Sort of a moot point right now in that the dasatinib quercetin study in humans didn't really show an indication of senescent cell removal after treatment.

Maybe future senolytics will work better but first they need to be found or created.

Posted by: Lee at October 23rd, 2023 7:55 AM


The TruDiagnostic preprint states that several epigenetic clocks cannot measure the expected effect of Dasatinib and Quercetin (and Fisetin) as dosed in their trial on 'biological age' using their respective methylation markers. Examining what TruDiagnostic intends to sell might provide some insights into this outcome.

Also, small sample size, curious P-Values and conflict of interest: NC, VBD, RS, HW, AL, LT, and TLM are employees of TruDiagnostic.

'...epigenetic aging markers were not supplemented with classical blood measurements or classical phenotypic markers of aging and thus, it is possible that some unmeasured confounders biased our results'

Posted by: Jones at October 23rd, 2023 11:47 AM

@Jones: Good find. I think it draws attention to the point that we really need someone to run a few-hundred person study with biopsies. There is a lack of data, given the potential - it is ridiculous that there is only the one published study with biopsy data. It could be done at much lower cost than a formal trial.

Posted by: Reason at October 23rd, 2023 12:28 PM

A lab in Cambridge run by Daniel Munoz-Espin has developed a senoprobe with photoacustic Tomography Properties to detect and monitor senescent cell burden. It is being presented at the ICSA conference in Minnesota next week.

Posted by: Helga Sands at October 23rd, 2023 1:18 PM

But in defense of the dastinib trial that didn't show obvious benefit: the dose of dasatinib was pretty low at only 50mg for 3 days each month. Also seemed too often to me.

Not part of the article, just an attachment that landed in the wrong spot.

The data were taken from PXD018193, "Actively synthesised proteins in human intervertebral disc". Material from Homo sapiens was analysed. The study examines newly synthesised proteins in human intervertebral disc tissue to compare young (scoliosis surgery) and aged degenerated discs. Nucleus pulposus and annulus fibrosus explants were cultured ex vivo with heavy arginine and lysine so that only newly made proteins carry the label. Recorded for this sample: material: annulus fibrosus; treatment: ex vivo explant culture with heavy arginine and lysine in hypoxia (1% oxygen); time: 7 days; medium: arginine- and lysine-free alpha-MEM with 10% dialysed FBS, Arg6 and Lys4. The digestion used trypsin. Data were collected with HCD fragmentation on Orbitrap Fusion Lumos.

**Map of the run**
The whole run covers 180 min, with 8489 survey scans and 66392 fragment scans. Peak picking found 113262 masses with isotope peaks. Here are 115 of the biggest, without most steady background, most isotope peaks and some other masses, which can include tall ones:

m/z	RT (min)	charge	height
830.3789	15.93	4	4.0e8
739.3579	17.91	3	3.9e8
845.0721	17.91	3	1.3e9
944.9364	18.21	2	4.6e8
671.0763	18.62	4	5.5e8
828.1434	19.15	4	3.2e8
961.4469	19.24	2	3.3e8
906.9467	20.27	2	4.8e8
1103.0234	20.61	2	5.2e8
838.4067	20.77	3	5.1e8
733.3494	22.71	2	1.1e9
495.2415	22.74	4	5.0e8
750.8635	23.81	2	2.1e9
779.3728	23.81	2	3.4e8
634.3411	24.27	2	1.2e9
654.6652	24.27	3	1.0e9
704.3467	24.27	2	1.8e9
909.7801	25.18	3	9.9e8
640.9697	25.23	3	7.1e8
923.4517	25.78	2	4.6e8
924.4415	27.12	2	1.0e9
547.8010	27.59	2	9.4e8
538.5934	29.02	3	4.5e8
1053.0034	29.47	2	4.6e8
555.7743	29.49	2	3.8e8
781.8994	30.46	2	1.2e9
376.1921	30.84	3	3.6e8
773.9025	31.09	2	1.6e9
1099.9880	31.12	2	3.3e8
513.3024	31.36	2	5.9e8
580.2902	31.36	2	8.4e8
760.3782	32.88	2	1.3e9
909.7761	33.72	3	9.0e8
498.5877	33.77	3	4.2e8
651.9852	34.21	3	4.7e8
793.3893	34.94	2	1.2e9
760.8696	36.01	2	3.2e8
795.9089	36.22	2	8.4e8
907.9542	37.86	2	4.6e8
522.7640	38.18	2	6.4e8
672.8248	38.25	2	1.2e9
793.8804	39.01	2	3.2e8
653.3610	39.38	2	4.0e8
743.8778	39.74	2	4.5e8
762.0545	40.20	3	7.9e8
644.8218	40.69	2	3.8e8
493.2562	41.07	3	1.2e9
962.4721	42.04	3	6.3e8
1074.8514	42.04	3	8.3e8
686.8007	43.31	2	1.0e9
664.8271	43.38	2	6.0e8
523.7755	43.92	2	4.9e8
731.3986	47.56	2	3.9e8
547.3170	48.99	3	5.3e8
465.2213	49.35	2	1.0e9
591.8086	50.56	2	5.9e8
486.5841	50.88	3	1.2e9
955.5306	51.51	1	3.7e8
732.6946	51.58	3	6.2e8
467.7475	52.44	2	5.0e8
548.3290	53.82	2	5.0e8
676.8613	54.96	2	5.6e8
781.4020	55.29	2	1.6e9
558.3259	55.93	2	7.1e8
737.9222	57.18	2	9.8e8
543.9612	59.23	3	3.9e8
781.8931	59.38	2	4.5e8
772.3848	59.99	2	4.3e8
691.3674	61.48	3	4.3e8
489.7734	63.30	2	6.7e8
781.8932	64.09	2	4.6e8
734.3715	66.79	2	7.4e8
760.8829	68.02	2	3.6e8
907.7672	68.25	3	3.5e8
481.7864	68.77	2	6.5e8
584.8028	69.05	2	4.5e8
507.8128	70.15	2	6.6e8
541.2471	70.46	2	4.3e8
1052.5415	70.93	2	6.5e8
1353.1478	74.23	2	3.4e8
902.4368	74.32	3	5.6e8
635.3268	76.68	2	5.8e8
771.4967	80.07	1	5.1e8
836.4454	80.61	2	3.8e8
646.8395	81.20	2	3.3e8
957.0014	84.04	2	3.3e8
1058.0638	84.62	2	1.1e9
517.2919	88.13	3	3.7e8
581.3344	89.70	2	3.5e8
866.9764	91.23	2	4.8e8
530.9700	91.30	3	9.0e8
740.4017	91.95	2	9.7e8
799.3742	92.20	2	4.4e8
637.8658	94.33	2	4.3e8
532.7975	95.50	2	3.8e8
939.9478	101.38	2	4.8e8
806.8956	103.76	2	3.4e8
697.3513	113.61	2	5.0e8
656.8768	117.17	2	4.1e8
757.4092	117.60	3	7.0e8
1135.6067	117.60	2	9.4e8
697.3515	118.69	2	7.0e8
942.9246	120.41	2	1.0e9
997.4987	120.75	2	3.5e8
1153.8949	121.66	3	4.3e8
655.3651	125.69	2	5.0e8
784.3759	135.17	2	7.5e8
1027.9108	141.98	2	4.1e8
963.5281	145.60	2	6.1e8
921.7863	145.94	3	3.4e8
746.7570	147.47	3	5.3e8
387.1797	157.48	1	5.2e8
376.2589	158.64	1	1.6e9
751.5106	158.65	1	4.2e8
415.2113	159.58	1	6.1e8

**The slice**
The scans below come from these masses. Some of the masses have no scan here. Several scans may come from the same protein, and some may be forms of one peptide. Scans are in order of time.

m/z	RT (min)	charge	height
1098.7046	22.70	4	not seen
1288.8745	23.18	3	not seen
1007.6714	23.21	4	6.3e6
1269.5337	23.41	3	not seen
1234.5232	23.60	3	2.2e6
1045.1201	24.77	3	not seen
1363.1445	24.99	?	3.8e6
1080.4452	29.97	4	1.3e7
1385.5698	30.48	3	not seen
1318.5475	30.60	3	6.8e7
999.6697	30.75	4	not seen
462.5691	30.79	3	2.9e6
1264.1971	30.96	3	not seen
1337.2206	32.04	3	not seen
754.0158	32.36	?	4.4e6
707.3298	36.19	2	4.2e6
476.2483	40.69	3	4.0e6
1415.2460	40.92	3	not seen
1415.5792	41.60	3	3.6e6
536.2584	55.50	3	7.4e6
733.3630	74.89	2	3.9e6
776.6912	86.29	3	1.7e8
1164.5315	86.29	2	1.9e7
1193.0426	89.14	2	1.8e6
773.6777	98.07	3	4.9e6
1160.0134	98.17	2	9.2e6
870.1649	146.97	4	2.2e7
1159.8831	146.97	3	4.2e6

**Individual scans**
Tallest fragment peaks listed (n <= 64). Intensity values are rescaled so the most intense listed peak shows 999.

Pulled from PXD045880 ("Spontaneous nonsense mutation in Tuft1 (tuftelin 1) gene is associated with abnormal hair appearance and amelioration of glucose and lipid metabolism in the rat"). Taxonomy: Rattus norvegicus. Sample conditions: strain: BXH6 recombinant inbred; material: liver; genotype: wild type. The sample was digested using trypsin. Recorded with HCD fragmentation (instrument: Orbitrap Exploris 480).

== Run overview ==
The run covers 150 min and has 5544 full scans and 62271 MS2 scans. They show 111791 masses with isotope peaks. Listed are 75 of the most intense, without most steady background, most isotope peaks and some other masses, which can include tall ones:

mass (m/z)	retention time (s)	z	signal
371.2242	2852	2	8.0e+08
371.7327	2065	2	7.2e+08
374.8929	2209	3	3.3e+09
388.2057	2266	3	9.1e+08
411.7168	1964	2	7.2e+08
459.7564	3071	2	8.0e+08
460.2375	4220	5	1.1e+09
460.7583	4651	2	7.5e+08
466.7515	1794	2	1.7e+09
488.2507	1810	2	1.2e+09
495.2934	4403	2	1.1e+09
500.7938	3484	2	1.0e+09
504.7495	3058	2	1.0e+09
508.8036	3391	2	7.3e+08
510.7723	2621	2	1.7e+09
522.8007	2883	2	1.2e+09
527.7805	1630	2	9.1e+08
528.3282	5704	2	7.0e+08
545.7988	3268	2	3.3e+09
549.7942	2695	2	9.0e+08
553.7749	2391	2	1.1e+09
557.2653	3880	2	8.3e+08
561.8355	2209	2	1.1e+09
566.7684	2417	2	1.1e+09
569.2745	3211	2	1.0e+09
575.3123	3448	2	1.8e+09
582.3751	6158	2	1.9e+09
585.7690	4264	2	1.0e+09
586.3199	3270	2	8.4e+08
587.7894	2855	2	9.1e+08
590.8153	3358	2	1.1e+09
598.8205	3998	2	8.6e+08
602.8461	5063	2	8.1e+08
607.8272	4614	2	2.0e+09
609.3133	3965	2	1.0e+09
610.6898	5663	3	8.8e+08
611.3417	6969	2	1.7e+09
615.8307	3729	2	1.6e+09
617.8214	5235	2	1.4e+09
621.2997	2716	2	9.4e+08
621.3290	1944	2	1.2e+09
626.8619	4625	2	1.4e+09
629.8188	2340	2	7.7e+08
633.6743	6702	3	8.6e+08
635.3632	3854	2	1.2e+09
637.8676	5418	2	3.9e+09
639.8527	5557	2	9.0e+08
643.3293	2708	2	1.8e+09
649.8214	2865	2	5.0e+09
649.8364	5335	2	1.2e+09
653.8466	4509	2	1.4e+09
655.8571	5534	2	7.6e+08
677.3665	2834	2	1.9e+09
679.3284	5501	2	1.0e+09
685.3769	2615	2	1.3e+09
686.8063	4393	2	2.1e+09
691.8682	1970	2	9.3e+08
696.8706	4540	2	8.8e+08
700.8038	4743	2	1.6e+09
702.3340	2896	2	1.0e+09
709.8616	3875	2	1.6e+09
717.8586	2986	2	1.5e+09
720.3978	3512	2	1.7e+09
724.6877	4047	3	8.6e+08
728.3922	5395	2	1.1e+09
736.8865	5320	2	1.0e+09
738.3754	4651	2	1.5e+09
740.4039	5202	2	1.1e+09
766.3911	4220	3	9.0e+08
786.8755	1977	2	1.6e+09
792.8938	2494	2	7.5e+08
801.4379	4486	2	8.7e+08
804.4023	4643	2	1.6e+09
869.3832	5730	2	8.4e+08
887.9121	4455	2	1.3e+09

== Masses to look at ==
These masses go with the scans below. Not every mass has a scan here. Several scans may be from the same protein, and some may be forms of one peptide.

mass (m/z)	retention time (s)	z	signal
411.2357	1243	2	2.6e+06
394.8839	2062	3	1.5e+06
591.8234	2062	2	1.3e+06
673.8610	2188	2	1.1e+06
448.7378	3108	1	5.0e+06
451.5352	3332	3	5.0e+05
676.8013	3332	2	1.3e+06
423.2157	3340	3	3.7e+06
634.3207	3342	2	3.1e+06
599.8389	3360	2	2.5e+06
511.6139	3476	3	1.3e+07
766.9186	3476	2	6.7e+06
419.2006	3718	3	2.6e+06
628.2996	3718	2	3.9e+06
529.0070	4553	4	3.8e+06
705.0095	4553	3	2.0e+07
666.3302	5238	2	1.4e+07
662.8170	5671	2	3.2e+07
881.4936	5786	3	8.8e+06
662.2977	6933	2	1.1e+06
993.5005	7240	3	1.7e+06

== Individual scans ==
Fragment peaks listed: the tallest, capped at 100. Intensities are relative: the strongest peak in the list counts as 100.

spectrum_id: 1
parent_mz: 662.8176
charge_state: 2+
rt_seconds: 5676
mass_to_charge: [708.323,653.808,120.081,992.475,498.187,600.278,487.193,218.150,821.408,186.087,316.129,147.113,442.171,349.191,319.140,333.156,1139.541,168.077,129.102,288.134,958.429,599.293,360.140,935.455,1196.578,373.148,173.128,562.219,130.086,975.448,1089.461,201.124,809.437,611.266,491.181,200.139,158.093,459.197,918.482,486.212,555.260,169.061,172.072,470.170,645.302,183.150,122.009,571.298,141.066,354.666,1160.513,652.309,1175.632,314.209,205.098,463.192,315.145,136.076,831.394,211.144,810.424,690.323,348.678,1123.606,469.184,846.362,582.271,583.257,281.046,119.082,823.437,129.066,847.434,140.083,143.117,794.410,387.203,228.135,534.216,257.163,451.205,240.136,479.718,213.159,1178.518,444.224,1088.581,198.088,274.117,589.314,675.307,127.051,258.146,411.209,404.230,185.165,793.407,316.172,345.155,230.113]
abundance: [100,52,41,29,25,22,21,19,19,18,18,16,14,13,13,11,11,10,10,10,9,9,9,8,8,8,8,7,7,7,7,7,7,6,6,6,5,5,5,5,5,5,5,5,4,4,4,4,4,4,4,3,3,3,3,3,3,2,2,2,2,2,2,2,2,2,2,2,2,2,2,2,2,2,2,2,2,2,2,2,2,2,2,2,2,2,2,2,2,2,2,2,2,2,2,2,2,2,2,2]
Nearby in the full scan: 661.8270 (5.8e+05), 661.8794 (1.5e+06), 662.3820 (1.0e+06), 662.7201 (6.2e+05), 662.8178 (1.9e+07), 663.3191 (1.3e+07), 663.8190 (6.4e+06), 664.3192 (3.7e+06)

My favorite mouse study, for what that's worth, showed they stopped spine degeneration with weekly doses when started at a relatively young mouse age, something like 8 months IIRC. So if humans live 30-40x longer than mice that would be a dose every 30-40 weeks.

I have taken d+q 4 times in 4 years, 100mg for 2 days, 100mg 2 days, 150mg2 days, 50mg 7 days. Should have done some bloodwork but didn't. Can't say I really noticed anything better or worse but after recently seeing a paper on a bunch of leukemia patients taking 50mg daily for multiple years straight and there was something like 96% survival I decided to not worry about any negative health effects from a small handful of doses

Posted by: Lee at October 23rd, 2023 3:18 PM

'Can't say I really noticed anything better or worse'

I can leave this anecdotal remark.

The 13 self-experimenters (52-83yo) that I know report the same.
Four had bloodwork (4 pro-inflammatory markers) done before/after treatments.
Effect size, if of any significance at all, about the same as treatment with low dose NSAIDs .
Disruption by SASP is more complex than inflammation, though. But so far the noticable benefits outside of labs seem elusive.

Posted by: Jones at October 24th, 2023 3:54 AM